If you live in an area with frequent droughts or have limited access to water, consider choosing a drought-resistant grass variety for your lawn. These types of grass are specifically designed to thrive in dry conditions and require less watering.

  • Bermuda Grass: Known for its exceptional heat tolerance and ability to withstand heavy use, Bermuda grass is a robust, low-maintenance option for those in warmer climates.
  • Zoysia Grass: With its ability to withstand droughts and its versatility in various soil types, Zoysia is an excellent choice for many homeowners.
  • Buffalo Grass: Native to the Great Plains, this grass type is adapted to semi-arid climates and requires little water.

5. Use rain barrels

Instead of using tap water to hydrate your lawn, consider investing in rain barrels that can collect and store rainwater for future use. This reduces your reliance on municipal water and helps prevent runoff and erosion.

  • Placement: Strategically place your rain barrels under downspouts to capture the most rainwater runoff from your roof.
  • Overflow: Ensure your barrel has an overflow valve or spout. This will direct excess water away from your home’s foundation.
  • Cover: Always keep your rain barrel covered to prevent mosquitoes and other pests from breeding in the water.

6. Embrace natural lawn care techniques

Embracing natural lawn care techniques such as leaving grass clippings on the lawn, mulching leaves instead of raking them, and using compost instead of chemical fertilizers can greatly benefit your lawn and the environment. These practices help promote healthy soil and reduce waste in landfills.

  • Grasscycling: Instead of bagging and disposing of grass clippings, leave them on your lawn after mowing. They will decompose and return essential nutrients to the soil, reducing the need for chemical fertilizers.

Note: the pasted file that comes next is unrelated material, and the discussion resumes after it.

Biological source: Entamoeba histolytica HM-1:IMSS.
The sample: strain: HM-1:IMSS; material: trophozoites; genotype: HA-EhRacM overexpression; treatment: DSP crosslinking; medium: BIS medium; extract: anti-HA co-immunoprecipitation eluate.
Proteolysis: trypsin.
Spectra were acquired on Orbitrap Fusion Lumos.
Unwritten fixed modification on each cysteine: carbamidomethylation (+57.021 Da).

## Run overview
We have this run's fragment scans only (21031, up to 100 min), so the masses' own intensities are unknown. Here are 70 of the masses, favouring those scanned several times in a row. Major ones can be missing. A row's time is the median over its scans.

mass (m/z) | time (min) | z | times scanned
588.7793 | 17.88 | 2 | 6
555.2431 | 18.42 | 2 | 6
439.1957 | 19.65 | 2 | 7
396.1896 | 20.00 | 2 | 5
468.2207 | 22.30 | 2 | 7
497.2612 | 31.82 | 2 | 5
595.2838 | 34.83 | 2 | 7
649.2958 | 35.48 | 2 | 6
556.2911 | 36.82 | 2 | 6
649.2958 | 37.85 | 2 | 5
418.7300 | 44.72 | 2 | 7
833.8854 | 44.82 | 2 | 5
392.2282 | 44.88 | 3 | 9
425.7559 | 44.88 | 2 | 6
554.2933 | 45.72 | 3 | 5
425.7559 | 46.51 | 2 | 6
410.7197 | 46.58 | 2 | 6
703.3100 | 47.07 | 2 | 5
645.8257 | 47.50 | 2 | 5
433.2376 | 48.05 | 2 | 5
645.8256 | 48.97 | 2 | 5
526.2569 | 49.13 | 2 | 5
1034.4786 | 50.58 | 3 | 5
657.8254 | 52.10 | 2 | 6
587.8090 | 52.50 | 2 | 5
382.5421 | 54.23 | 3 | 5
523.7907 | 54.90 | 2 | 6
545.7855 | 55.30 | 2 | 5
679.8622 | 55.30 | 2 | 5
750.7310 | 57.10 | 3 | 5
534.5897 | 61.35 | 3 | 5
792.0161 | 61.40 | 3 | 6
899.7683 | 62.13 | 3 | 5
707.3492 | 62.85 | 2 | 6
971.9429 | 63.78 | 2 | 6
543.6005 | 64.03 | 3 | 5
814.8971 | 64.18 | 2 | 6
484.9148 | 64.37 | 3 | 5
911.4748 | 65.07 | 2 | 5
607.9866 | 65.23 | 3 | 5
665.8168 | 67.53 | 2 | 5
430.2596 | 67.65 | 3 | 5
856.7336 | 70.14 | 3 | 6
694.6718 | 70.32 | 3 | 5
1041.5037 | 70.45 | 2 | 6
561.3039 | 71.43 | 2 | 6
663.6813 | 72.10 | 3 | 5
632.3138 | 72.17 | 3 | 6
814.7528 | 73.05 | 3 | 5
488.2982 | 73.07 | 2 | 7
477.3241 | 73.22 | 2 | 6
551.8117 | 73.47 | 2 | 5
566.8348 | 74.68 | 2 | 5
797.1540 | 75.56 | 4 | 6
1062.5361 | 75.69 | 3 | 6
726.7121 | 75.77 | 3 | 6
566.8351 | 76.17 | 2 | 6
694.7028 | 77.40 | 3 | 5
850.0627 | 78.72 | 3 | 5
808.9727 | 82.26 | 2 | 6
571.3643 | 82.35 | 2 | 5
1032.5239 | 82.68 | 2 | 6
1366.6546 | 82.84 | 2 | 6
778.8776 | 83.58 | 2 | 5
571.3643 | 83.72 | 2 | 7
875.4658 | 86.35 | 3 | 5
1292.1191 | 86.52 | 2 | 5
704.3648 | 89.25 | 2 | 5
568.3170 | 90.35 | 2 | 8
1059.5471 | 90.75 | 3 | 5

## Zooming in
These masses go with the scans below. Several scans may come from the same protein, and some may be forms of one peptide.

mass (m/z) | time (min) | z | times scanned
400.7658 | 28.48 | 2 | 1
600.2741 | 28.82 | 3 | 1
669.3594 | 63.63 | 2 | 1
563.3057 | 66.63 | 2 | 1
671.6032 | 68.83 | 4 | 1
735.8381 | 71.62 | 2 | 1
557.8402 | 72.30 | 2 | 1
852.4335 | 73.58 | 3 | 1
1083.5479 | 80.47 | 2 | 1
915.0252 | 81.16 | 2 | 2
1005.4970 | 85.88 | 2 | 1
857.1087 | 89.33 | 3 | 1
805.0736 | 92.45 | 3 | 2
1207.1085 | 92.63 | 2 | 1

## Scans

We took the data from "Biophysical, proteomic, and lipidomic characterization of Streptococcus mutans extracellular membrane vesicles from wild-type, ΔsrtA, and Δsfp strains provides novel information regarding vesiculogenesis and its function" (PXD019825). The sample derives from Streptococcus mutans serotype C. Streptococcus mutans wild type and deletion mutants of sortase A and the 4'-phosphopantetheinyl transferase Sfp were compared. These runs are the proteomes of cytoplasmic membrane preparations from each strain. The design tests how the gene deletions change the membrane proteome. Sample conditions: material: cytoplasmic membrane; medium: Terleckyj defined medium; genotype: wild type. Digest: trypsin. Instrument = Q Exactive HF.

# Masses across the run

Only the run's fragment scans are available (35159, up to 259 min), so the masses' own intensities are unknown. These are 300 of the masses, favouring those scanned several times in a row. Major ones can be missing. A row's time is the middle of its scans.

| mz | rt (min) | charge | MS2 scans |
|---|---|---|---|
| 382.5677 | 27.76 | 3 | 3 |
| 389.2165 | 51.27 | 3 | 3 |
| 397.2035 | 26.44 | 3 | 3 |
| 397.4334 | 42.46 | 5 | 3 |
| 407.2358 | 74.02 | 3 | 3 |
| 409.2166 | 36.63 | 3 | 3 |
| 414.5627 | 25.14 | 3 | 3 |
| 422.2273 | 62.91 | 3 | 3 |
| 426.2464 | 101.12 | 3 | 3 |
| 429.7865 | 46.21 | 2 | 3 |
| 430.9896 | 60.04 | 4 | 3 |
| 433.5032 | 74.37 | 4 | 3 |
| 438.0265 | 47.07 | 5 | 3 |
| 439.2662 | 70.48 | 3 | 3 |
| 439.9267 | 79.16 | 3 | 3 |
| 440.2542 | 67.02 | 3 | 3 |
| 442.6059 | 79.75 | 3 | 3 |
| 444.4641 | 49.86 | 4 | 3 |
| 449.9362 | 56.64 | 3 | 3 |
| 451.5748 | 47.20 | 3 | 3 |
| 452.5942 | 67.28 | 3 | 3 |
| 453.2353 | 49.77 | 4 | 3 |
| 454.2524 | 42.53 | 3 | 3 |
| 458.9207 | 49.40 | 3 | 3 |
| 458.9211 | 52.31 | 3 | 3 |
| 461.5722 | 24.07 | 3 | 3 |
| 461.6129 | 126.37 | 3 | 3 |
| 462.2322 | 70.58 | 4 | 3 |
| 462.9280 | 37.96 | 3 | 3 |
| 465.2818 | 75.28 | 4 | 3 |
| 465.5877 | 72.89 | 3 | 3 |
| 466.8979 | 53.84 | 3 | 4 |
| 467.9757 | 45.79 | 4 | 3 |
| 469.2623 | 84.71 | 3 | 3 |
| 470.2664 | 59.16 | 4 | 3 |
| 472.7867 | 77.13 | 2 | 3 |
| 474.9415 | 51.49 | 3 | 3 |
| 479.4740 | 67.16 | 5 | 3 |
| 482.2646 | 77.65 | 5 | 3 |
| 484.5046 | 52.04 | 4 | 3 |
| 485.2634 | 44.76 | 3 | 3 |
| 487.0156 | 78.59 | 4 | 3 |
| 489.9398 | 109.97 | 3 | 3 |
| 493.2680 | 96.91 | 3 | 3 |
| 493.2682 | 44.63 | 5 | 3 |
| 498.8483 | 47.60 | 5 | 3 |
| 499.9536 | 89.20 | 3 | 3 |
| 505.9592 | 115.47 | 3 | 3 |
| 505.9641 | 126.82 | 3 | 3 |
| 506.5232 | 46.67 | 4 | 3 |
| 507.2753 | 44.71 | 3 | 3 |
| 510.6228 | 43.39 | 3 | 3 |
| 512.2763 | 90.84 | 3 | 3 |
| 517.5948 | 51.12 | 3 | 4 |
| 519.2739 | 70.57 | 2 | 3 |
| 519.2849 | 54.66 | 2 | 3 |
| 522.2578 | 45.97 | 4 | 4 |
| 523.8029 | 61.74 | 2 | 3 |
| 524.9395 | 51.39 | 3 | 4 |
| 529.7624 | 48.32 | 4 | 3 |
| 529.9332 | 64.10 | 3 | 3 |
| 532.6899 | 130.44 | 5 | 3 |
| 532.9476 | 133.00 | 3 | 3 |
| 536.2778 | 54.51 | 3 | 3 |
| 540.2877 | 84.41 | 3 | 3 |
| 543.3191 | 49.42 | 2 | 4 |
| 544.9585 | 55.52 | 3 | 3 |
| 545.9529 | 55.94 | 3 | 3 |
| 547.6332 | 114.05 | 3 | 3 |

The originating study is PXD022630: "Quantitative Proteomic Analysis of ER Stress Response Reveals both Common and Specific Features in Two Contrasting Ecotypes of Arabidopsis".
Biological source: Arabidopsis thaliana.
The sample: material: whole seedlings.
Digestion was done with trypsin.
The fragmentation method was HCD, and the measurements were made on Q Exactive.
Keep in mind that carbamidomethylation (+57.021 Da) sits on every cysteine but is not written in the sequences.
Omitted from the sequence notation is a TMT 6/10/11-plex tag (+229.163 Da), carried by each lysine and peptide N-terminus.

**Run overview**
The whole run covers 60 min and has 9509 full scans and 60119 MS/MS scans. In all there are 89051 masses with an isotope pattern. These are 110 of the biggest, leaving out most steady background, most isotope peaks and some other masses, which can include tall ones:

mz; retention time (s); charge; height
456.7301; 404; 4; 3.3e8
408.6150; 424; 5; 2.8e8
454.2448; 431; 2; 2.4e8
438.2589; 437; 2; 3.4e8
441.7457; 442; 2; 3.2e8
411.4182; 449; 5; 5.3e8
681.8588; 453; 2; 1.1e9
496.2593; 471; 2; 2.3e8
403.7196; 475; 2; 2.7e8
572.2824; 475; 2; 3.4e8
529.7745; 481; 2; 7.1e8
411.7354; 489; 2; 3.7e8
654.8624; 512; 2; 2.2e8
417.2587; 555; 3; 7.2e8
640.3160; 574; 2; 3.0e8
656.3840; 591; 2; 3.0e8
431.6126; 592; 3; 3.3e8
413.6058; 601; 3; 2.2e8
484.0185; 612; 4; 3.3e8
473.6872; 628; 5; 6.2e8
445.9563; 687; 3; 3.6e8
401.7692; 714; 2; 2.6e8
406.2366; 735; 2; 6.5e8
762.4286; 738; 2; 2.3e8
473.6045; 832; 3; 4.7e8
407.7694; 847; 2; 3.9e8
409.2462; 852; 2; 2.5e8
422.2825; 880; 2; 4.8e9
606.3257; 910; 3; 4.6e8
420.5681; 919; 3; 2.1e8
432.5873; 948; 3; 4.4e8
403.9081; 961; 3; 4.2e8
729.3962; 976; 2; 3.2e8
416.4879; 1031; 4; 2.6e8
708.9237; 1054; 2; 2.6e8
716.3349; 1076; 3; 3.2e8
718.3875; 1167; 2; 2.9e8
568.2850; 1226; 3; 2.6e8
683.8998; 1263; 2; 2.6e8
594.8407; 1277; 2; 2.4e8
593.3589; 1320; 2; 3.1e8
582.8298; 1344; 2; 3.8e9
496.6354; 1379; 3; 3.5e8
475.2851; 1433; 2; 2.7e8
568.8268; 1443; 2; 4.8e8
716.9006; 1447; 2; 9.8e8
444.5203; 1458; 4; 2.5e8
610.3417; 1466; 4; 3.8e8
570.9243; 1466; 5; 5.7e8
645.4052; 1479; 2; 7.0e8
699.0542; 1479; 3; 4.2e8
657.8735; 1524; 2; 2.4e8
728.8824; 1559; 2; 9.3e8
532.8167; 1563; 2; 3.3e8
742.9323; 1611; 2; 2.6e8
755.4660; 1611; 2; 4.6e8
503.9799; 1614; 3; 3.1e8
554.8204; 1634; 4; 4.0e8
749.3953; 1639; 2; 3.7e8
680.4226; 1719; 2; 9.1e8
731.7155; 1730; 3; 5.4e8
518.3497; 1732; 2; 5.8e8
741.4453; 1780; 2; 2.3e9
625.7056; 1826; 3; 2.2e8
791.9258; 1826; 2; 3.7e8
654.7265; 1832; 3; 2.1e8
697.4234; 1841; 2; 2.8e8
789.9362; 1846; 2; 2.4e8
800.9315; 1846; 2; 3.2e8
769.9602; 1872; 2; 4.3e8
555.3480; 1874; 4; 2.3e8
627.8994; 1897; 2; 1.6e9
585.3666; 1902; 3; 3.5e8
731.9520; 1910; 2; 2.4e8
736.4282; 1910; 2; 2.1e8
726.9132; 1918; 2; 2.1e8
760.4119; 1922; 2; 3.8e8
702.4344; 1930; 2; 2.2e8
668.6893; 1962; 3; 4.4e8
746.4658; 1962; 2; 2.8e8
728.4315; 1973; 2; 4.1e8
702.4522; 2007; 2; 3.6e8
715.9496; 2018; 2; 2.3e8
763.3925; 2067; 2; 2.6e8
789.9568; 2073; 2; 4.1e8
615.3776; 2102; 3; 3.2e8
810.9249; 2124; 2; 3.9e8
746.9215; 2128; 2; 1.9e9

• Composting: Create a compost pile with organic waste such as leaves, vegetable scraps, and grass clippings. This rich, natural compost can be used as a soil conditioner to improve soil structure and nutrient content.
  • Organic Fertilizers: Opt for organic fertilizers over synthetic ones if additional nutrients are needed. Organic fertilizers contain natural material and help improve soil structure over time.

7. Plant native species

When choosing plants for your lawn, opt for native species that are already adapted to your local climate and require less maintenance. Native plants also provide food and shelter for local wildlife, making your lawn a more eco-friendly oasis for both you and nature.

  • Research: Before planting, research native plants that thrive well in your specific region. This will give you an idea of what plants will grow best in your lawn conditions.
  • Planning: Arrange your plants according to their sunlight and watering needs. Also, consider the size of the plant at full maturity to ensure you’re providing enough space.
  • Soil Preparation: Improve your soil by adding organic matter or compost before planting. This will provide your new plants with a rich, nutrient-dense environment to grow in.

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In Conclusion

Implementing these eco-friendly practices into your lawn care routine can reduce water waste, prevent pollution, conserve resources, and create a beautiful and sustainable outdoor space. Taking steps towards making your lawn more eco-friendly not only benefits the environment but also saves you time and money in the long run. Let’s all do our part in protecting our planet by making our lawns a little greener.